Hello everyone! Worlds has come and gone, and now it’s time to set our sights on the 2016 – 2017 season. I had a blast in San Francisco with sight seeing, being with friends, meeting players from all over the world, and, of course, competing.
My Worlds Recap
I ended up settling with Quad Zoroark deck that I thought had a good chance against most of the meta I was expecting to show up at the event. I felt confident against decks like Night March, Trevenant, Water Box, and Vespiquen / Vileplume. I went into the event expecting a meta similar to U.S. Nationals, and I was kind of right. From what I saw at the event, all of those decks were represented with the addition of Greninja decks. I didn’t expect to see Greninja at all, but I never played against it in my time in the event. I felt comfortable with the deck, and I never had a bad set up the entire event. The deck ran smoothly with a few kinks here and there, but overall worked as planned almost every game.
Here’s the list I used.
With Zoroark as the main attacker, I needed as many ways to keep my opponent’s Bench as full as I could. Multiple copies of Captivating Poké Puff and Target Whistle really helped keep my opponent’s Bench full at all times, and the three copies of Lysandre made it easy to get consistent KOs on Shaymin-EX and other threats being built up on my opponent’s Bench. Ideally I would be able to take a KO on a Shaymin-EX three turns in a row for a quick game. The reality was that I often had to settle for two Shaymin-EX Knock Outs and take my last two Prizes some other way.
The MVP of the deck was definitely Octillery every game. Octillery allowed me to take a lot of Prizes quickly while also being able to recover from an N to two or three thanks to Abyssal Hand. It also let me aggressively N my opponent to a small hand size without much repercussion. Whenever I was able to get two Octillery out at once, there was no way for my opponent to stop me from getting the Energy, Lysandre, or anything else I needed at the end of the game. I was able to burn through my deck over the course of the game to where I had only a few cards in deck that I could Abyssal Hand for when needed. With a high N count, I also never had to worry about decking out.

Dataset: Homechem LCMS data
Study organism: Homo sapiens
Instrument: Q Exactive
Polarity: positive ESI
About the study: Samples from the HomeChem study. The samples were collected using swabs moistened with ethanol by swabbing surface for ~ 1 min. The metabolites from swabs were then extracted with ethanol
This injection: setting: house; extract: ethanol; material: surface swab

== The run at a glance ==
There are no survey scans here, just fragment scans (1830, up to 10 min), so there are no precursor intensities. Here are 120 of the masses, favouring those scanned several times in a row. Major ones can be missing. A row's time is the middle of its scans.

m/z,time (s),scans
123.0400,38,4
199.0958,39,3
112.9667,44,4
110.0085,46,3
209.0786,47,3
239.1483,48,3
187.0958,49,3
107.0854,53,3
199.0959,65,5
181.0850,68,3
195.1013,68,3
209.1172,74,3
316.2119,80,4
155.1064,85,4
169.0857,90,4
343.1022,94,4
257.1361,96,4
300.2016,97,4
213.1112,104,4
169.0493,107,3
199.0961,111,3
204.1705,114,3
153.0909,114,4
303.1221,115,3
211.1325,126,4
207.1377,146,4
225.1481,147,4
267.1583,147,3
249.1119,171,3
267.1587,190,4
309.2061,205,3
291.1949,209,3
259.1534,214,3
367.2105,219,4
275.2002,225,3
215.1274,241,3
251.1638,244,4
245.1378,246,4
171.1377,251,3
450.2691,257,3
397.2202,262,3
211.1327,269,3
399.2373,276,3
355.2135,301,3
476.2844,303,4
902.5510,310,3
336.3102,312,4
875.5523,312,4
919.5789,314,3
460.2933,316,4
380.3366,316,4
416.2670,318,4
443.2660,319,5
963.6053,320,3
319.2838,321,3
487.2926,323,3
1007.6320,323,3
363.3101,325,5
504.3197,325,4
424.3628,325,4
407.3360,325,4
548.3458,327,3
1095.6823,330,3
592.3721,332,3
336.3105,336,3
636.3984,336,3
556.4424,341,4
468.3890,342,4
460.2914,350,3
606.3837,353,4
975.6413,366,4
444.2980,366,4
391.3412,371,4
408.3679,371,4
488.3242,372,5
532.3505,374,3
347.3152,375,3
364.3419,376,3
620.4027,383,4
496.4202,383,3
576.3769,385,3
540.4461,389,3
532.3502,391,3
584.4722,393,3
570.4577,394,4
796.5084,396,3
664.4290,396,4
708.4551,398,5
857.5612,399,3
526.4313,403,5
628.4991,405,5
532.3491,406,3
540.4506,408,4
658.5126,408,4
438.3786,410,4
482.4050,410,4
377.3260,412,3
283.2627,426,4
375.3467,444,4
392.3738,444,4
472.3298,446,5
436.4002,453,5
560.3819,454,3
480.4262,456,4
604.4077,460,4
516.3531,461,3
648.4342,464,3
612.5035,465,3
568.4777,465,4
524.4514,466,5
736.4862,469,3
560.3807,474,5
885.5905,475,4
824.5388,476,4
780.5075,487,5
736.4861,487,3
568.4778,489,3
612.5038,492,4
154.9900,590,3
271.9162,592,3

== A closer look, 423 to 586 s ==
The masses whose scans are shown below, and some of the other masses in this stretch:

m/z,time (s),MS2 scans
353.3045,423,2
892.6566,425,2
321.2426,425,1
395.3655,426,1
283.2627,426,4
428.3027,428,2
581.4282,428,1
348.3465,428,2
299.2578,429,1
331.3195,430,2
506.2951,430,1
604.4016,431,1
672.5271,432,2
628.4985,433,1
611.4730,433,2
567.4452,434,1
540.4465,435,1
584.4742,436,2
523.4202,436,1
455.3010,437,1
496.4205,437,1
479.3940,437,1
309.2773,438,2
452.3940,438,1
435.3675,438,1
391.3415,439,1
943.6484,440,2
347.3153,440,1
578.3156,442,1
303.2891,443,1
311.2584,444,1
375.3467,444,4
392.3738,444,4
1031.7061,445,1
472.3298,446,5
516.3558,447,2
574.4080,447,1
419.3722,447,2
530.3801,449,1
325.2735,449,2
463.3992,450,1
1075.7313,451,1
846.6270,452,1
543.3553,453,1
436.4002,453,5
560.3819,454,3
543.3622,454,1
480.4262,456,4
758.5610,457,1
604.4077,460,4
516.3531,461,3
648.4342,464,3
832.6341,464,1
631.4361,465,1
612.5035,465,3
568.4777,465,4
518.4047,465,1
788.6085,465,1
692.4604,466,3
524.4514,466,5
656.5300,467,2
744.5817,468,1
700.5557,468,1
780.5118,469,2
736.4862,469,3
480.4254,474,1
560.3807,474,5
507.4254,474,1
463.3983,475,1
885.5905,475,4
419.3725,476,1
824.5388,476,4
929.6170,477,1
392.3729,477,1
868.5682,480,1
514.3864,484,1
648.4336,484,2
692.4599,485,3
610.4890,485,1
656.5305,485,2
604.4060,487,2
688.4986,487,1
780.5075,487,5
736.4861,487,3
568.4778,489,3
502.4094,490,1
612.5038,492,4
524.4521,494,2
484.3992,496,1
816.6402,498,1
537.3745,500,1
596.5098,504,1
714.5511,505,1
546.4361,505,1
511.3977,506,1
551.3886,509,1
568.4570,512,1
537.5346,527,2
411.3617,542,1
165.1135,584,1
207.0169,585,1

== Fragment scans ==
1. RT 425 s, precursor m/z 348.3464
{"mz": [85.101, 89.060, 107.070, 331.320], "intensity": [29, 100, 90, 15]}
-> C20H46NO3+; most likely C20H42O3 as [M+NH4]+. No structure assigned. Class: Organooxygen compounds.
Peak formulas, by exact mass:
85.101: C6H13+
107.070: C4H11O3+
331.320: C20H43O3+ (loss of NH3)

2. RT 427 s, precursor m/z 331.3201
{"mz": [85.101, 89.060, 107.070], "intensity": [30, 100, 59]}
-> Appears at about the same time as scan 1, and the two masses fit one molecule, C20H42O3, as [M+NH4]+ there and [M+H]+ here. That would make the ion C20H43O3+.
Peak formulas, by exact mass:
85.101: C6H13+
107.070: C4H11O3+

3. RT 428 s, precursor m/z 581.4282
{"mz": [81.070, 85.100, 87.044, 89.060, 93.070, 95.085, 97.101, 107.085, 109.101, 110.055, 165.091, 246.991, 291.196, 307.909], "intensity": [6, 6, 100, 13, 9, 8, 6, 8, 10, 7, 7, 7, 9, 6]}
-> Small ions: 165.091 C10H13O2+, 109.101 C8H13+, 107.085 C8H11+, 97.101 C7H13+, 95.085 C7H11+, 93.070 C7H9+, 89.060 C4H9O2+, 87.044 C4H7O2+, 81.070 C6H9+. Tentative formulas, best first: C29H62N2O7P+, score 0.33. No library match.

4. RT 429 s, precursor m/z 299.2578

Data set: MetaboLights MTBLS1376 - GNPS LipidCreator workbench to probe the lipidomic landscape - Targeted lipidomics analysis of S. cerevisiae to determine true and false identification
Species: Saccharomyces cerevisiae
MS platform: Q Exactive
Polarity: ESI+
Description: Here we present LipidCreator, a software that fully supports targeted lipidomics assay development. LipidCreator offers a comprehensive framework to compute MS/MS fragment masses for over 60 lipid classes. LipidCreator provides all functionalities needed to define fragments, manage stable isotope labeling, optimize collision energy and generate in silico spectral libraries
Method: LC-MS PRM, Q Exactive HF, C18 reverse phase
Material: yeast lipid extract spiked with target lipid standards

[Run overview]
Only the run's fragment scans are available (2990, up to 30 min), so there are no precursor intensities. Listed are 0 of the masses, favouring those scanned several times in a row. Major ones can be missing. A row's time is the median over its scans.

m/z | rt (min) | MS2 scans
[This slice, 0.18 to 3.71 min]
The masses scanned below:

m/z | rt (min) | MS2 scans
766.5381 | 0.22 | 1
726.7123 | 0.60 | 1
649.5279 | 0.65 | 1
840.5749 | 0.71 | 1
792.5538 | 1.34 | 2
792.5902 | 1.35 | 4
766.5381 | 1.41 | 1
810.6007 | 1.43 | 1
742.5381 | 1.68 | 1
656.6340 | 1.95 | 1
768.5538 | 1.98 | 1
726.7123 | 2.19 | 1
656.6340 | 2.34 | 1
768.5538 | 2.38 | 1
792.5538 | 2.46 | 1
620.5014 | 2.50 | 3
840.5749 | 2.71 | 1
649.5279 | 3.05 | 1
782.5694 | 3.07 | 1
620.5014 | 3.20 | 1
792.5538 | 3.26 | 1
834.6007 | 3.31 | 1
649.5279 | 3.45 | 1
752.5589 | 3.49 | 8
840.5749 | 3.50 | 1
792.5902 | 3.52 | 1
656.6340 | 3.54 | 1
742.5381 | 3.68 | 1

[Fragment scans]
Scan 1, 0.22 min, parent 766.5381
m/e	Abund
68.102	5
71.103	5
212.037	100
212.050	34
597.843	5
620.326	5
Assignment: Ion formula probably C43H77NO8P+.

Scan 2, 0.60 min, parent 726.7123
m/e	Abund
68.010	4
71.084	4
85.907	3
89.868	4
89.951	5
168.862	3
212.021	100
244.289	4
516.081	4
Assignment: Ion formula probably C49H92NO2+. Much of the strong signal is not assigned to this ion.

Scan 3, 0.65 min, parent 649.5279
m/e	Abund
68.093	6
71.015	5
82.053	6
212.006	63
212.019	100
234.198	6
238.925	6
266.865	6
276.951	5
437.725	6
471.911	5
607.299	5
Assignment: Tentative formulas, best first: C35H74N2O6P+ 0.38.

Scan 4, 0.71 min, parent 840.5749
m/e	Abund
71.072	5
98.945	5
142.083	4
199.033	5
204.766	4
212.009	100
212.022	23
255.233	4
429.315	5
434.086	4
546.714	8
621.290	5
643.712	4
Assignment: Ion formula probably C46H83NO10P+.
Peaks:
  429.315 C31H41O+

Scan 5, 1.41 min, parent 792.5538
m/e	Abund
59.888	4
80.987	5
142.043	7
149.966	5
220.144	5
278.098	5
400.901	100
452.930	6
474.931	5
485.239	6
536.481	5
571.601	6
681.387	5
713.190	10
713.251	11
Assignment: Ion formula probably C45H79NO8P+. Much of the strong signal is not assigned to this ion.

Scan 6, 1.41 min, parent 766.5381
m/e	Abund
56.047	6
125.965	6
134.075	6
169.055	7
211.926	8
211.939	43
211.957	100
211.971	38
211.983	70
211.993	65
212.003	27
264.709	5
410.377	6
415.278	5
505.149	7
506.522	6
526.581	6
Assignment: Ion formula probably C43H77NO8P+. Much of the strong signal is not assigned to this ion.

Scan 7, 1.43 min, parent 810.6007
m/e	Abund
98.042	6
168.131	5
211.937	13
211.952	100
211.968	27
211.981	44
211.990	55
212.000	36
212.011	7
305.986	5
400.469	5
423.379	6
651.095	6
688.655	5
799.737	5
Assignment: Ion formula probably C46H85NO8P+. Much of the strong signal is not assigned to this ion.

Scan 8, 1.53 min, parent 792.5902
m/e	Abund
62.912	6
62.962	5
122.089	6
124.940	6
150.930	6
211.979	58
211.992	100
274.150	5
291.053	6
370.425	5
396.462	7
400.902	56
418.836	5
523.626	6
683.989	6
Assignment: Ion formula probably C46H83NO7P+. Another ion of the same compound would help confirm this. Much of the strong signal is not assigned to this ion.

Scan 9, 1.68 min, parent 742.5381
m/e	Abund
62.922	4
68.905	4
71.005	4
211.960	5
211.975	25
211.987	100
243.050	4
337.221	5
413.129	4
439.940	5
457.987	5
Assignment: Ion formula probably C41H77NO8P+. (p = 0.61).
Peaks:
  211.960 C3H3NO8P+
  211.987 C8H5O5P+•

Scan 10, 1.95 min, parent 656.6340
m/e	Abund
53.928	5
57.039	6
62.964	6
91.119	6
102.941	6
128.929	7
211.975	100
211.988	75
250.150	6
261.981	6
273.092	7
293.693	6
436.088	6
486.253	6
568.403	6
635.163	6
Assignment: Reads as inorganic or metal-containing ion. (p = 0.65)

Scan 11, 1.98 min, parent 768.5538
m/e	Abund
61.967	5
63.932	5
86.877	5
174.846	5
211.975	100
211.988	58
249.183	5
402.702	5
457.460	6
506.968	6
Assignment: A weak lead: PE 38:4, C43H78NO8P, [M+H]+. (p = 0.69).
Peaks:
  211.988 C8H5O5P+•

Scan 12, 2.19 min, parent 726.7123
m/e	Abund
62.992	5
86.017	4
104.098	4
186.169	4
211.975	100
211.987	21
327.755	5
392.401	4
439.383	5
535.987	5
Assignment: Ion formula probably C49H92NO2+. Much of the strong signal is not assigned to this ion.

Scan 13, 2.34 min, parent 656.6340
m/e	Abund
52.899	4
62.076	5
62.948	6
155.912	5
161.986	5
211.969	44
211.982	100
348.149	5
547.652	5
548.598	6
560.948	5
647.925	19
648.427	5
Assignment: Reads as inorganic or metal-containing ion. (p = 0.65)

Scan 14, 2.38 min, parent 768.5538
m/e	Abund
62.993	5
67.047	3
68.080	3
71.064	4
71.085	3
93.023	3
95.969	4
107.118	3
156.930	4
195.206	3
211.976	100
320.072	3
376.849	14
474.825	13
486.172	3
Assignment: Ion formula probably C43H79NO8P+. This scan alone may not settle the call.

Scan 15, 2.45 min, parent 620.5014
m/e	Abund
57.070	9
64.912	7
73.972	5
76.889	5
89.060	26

I felt confident going into day one of Worlds because my list was consistent and had neutral to positive matchups against every deck I expected to be at the event. With that being said, I ended up with a 2-2-1 record before dropping from the event. I left feeling unsatisfied, but I wasn’t discouraged. This is a rundown of what I played against during my five rounds of play.
- Round 1: M Manectric-EX (LL)
- Round 2: Night March (WW)
- Round 3: Darkrai-EX / Yveltal (WLL)
- Round 4: Night March (WW)
- Round 5: Yveltal-EX / Zoroark / Bursting Balloon (Tie)
My two wins came against my best matchup, Night March, which I expected to see a lot more of than I did. My two losses and my tie came against high HP Pokemon-EX that could easily OHKO my main attacker. To add insult to injury, each of the three decks played multiple copies of Parallel City, which made it impossible to take big KOs when I needed to. All these factors added up to a bad position for me to be in and a mediocre tournament performance. Where I went wrong was in my deckbuiding. I chose to play it extremely safe and forgo including any Stadiums despite knowing that Parallel City was a real threat. At the time, I figured that most people wouldn’t be playing it for the most part, but I was proved wrong consistently throughout the event.
Thoughts from Worlds
It’s been a few weeks since Worlds, and I’ve had some time to reflect and think about my performance and the tournament as a whole. With classes starting up again and my job having me work almost everyday, I won’t have a lot of time to dedicate to deck building and testing for the events that are about to come up, which means that any time that I do have to focus on Pokemon has to be meaningful. I kept thinking about the deck I used at Worlds, and where I could have improved on the list. I remember at one point I included several copies of Reverse Valley, but cut them for a boost in consistency.
After spending some time mulling over my oversight, I figured that the bulk of my time needs to spent on deck building and trying to get in games when I can. My mistake at Worlds got me thinking a lot about deck building and how I can improve how I create lists. Having a solid deck list and a general knowledge of its matchups is the first step in having a good tournament experience. The second step is learning the ins and outs of each matchup and understanding the intricacies of what to do in certain scenarios.
However, I’ll be focusing on mostly deck building in this article. I’m going to walk you all through my process of deck building as well as try to explain how to consider cards, decks and matchups when crafting your deck. To help illustrate my points a little bit better, I’ll be using a deck from Standard that I have a lot of fun playing and think could be a solid choice for any upcoming Standard events: Water Box!
Hopefully this will be a good starting point for you as we all buckle down for the 2016 – 2017 season, so let’s get started.
This concludes the public portion of this article.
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